THE STAMFORD ADVOCATE, Stamford, Connecticut, Monday, December 22, 2008.

Parents' perseverence helps in diagnosis of baby's rare malady

The Advocate Staff
Posted: 12/22/2008 09:50:34 AM EST

Their pediatrician, thinking it might be caused by acid reflux, prescribed medication. After several weeks, the crying largely ceased. At 3 months, Matthew began wheezing. The pediatrician diagnosed bronchiolitis, an inflammation of the small passages in the lungs caused by a virus. Bronchiolitis can be a precursor to asthma, which is common in Anna's family. The doctor told her Matthew would probably have the airway disease when he got older and prescribed medicine to be administered in aerosolized form through a nebulizer.

Several pediatricians and changes of medicine later, the Nelsons were sent to the hospital for blood tests and a chest X-ray. The radiologist noted that the baby's heart was slightly enlarged, which disturbed Anna. Doctors, she says, assured her it was nothing to worry about.

Jason departed on his long-planned business trip, leaving Anna to juggle an active 2-year-old and a sick 4-month-old who seemed to be worsening. Matthew wasn't interested in eating and wheezed continuously; Anna was going to the pediatrician every other day.

"I was exhausted and getting maybe two hours of sleep at a time," she recalls, saying that she "lost it" when the office balked at telephoning Children's for an appointment. "I called Jason and said, 'I don't know what to do and I need help.' "

At the Fairfax outpatient center the next week, both a nurse practitioner and a pulmonologist agreed that the nebulizer treatment wasn't helping. After listening to the description of Matthew's illness and scrutinizing the X-ray that had ruled out pneumonia, the pulmonologist asked Martin, the cardiologist, to look at the baby.

Anna remembers that Martin chatted briefly with them, then "just stared at the baby for two minutes. I thought, well, that's weird." Jason remembers Martin asking three questions: Did Matthew scream a lot when he came home? Did the screaming stop after a while? Is he getting better or worse?

Martin then scooped up the baby, saying he'd be back shortly. Martin recalls he was all but certain he knew what the problem was, but when he confided his suspicion to his colleagues before tests confirmed it, "Everyone looked at me like I was a little bit insane."

Less than 10 minutes later he reappeared, looking somber but calm.

"I'm going to be blunt," he told the Nelsons, according to Jason's recollection. "Your son does not have asthma. He's had a heart attack and is in heart failure, and he's going to have surgery within 24 hours." Matthew had "cardiac asthma," wheezing associated with heart failure. The seizure he'd had during circumcision was actually a heart attack. Martin explained that a team was en route to whisk the baby to Children's Hospital, where Richard Jonas, the cardiothoracic pediatric surgeon who had operated on Martin's nephew for the same problem, would try to save the baby's life.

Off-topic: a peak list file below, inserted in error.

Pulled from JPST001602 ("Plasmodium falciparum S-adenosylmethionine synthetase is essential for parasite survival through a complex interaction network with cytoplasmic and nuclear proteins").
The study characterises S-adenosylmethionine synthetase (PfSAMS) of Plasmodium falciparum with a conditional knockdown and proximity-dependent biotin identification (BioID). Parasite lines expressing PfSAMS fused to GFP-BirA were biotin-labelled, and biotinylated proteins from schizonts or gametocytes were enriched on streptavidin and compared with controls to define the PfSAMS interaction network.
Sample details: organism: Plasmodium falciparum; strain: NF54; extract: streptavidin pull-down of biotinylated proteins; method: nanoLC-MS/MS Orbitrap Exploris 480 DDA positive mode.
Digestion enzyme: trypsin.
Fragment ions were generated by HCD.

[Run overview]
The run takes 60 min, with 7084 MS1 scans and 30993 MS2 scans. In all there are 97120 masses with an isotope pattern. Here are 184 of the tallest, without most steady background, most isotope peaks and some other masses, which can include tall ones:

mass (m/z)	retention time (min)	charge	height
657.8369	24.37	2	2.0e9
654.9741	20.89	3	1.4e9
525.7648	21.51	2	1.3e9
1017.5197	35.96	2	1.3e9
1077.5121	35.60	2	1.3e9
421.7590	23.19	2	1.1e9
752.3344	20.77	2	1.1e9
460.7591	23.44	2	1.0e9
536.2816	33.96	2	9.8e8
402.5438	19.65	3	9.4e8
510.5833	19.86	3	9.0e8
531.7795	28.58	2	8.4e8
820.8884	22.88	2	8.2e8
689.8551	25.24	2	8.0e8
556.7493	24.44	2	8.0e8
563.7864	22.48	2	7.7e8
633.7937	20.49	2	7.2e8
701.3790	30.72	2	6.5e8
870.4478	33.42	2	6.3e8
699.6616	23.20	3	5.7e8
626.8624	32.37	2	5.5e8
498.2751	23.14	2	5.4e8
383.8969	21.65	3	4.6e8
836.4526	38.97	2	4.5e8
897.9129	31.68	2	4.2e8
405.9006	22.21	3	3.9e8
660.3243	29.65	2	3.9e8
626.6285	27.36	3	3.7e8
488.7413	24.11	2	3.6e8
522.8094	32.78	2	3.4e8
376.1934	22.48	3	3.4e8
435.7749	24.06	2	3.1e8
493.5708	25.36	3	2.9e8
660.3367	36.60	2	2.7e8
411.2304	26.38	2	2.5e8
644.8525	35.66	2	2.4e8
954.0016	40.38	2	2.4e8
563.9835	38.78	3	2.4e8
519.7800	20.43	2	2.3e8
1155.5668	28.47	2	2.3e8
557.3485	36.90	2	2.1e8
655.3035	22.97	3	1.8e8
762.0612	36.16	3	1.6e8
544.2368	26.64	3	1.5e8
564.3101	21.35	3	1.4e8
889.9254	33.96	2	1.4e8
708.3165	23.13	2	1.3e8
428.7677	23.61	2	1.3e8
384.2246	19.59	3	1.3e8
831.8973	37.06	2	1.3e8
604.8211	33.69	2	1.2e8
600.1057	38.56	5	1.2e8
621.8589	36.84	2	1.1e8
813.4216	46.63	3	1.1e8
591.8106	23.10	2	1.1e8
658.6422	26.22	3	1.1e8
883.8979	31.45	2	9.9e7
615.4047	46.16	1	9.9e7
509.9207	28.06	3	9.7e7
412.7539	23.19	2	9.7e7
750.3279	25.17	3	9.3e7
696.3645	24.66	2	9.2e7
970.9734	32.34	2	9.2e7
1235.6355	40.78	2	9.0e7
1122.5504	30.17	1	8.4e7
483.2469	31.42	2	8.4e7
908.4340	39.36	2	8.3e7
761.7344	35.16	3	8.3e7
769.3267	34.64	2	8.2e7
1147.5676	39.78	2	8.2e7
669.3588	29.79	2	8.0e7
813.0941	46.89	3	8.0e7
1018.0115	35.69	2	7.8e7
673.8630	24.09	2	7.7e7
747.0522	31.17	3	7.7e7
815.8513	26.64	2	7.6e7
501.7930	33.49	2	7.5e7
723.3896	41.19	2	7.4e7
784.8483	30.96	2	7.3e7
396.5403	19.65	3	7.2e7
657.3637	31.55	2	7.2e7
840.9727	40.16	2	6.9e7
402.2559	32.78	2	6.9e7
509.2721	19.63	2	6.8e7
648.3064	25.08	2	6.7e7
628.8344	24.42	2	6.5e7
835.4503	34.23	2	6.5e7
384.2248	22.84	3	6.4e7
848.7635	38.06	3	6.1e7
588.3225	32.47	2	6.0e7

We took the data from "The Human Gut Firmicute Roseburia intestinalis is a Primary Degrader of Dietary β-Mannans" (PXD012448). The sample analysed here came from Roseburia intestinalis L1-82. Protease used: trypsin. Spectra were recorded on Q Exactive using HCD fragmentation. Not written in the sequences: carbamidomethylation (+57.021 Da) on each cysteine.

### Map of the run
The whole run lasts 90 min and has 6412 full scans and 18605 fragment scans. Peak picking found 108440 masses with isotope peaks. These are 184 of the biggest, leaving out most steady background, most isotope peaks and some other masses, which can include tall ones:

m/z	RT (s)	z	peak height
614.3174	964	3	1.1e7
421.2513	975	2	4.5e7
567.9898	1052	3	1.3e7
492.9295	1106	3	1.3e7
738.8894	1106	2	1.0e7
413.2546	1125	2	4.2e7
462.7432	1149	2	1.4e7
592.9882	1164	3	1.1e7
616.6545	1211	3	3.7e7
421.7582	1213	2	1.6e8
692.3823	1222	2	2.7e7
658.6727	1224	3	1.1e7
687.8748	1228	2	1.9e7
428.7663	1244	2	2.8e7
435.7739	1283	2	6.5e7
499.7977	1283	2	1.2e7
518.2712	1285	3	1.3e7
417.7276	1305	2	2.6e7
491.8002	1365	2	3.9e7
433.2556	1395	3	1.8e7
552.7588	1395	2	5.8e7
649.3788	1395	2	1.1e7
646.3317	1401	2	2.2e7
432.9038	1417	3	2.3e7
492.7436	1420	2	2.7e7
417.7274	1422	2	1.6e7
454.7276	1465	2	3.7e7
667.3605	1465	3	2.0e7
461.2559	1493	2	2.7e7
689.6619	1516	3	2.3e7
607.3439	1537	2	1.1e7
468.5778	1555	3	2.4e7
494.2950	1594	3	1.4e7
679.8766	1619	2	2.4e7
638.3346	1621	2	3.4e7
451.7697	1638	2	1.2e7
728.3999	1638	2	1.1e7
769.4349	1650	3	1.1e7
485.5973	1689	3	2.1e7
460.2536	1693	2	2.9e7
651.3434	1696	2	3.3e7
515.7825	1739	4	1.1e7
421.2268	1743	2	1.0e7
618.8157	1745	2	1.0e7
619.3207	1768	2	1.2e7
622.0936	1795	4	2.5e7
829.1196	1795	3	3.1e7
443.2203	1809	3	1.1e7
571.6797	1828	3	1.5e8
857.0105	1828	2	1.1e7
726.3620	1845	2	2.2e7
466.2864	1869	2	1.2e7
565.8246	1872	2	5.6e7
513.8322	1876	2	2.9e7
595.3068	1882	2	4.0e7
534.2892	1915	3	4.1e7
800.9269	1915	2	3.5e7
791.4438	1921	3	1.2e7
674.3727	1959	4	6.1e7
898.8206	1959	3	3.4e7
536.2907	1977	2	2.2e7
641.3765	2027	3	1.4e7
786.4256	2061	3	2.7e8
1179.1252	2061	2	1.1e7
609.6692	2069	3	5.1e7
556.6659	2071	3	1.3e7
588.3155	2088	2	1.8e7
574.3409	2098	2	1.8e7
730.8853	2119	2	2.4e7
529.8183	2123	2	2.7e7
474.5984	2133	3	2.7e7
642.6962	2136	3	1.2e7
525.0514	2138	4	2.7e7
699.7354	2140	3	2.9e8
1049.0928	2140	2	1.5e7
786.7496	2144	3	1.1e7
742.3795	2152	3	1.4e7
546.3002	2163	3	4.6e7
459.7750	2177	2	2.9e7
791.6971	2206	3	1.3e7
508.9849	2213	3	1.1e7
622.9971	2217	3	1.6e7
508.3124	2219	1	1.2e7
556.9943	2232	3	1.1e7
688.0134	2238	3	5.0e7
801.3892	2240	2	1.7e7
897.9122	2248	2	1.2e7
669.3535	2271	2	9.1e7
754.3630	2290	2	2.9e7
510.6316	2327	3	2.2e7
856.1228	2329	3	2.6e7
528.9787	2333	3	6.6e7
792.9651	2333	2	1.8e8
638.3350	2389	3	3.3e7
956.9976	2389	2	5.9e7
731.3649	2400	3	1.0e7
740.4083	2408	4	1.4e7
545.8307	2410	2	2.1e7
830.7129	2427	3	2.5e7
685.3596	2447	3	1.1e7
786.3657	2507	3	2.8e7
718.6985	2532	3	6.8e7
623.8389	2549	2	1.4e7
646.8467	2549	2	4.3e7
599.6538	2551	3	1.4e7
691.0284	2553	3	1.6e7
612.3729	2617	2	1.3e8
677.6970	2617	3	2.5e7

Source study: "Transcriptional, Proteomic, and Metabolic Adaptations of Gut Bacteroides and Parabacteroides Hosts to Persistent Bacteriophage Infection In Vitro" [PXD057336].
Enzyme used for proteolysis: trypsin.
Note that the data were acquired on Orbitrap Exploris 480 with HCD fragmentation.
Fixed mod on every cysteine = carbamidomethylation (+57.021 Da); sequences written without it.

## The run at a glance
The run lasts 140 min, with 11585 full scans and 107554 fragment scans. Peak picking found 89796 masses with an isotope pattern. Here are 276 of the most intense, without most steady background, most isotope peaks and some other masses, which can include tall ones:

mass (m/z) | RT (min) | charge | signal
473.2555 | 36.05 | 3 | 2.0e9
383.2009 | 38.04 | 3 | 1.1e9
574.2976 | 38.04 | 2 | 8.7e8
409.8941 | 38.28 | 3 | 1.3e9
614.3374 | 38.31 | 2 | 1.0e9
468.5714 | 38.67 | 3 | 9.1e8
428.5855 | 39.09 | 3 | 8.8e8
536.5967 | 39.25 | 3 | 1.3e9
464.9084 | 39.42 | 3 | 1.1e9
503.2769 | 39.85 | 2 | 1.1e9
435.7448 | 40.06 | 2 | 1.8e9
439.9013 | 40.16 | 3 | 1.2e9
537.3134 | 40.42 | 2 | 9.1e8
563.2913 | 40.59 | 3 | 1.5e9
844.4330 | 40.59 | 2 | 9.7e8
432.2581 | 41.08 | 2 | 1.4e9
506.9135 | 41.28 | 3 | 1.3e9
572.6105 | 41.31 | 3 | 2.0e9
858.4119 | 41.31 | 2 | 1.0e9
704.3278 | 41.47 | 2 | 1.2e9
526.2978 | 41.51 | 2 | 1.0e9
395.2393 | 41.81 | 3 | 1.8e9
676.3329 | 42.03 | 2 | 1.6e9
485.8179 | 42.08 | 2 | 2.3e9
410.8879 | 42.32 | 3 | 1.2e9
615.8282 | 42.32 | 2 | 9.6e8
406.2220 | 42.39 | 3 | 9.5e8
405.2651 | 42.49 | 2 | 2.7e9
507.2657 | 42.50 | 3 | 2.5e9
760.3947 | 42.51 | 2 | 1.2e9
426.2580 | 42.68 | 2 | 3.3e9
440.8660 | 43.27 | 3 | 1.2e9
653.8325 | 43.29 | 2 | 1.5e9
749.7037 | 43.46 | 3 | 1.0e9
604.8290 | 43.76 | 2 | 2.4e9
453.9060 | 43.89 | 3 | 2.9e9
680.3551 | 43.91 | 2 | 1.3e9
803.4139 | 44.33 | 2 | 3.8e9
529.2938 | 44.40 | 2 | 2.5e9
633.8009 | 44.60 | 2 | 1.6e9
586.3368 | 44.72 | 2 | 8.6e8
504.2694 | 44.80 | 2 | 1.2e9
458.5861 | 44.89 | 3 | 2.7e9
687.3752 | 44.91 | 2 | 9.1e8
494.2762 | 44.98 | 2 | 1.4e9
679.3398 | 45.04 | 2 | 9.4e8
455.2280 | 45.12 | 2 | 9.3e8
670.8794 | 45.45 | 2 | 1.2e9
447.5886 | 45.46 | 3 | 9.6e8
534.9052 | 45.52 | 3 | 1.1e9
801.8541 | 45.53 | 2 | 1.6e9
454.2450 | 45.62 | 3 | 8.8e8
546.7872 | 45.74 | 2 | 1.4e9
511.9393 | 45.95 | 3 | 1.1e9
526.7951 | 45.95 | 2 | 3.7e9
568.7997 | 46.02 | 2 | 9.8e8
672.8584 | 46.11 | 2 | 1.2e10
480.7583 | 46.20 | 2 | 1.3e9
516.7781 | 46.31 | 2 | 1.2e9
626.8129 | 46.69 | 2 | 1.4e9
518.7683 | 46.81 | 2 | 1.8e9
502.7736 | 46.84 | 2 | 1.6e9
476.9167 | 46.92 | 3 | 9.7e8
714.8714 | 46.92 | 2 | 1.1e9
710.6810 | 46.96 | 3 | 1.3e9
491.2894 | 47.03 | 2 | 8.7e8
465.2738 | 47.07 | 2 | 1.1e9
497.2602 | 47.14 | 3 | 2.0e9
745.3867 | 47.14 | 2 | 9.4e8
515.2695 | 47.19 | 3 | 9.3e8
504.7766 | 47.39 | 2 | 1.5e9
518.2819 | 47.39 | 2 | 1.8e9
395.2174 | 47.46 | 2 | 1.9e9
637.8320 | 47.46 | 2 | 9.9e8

"It was just unbelievable," Jason recalls.

Matthew's problem, diagnosed by echocardiogram and apparent on a second X-ray, was precisely what Martin had suspected: an anomalous left coronary artery from the pulmonary artery, or ALCAPA. The extremely rare condition occurs early in fetal development when the left coronary artery is connected to the pulmonary artery, which carries oxygen-poor blood, instead of to the aorta. Deprived of sufficient oxygen, the heart starts to die, leading to a heart attack, according to the federal government's Medline information service.

Left untreated, about 90 percent of babies born with the condition do not survive their first year. Of the 500 pediatric heart patients seen annually at Children's Hospital, only two or three have ALCAPA, according to Martin. "With prompt treatment, these kids can have excellent outcomes," he says.

Common symptoms include uncontrolled crying, often mistaken for colic, which occurs about the same age. The baby's reflux was actually angina, chest pain that occurs when the heart isn't getting enough blood, Martin says. The slightly enlarged heart, along with the persistent wheezing, was the tip-off, Martin says. Both should have triggered a prompt referral to a cardiologist.

"Babies may wheeze with a respiratory infection, but they should get better within a few days," Martin says. The second X-ray showed that Matthew's heart was 30 percent bigger than normal.

Matthew had another heart attack while being readied for surgery, Jason says. The couple was told their son had an 80 percent chance of surviving the 6 ½-hour operation, in which the artery was removed from its incorrect location and connected to the aorta. There were other worries, too, about postoperative infection and the inevitable long wait to see whether he would develop normally.

Those concerns have been laid to rest. "He's a loud, typically obnoxious 4-year-old who plays football," his father says. Matthew now sees Martin once a year; he has no restrictions and seems unscathed by his ordeal.

"There is no doubt in my mind that Dr. Martin saved his life," Jason says. "We were one of the lucky ones."

(File created 24 December 2008)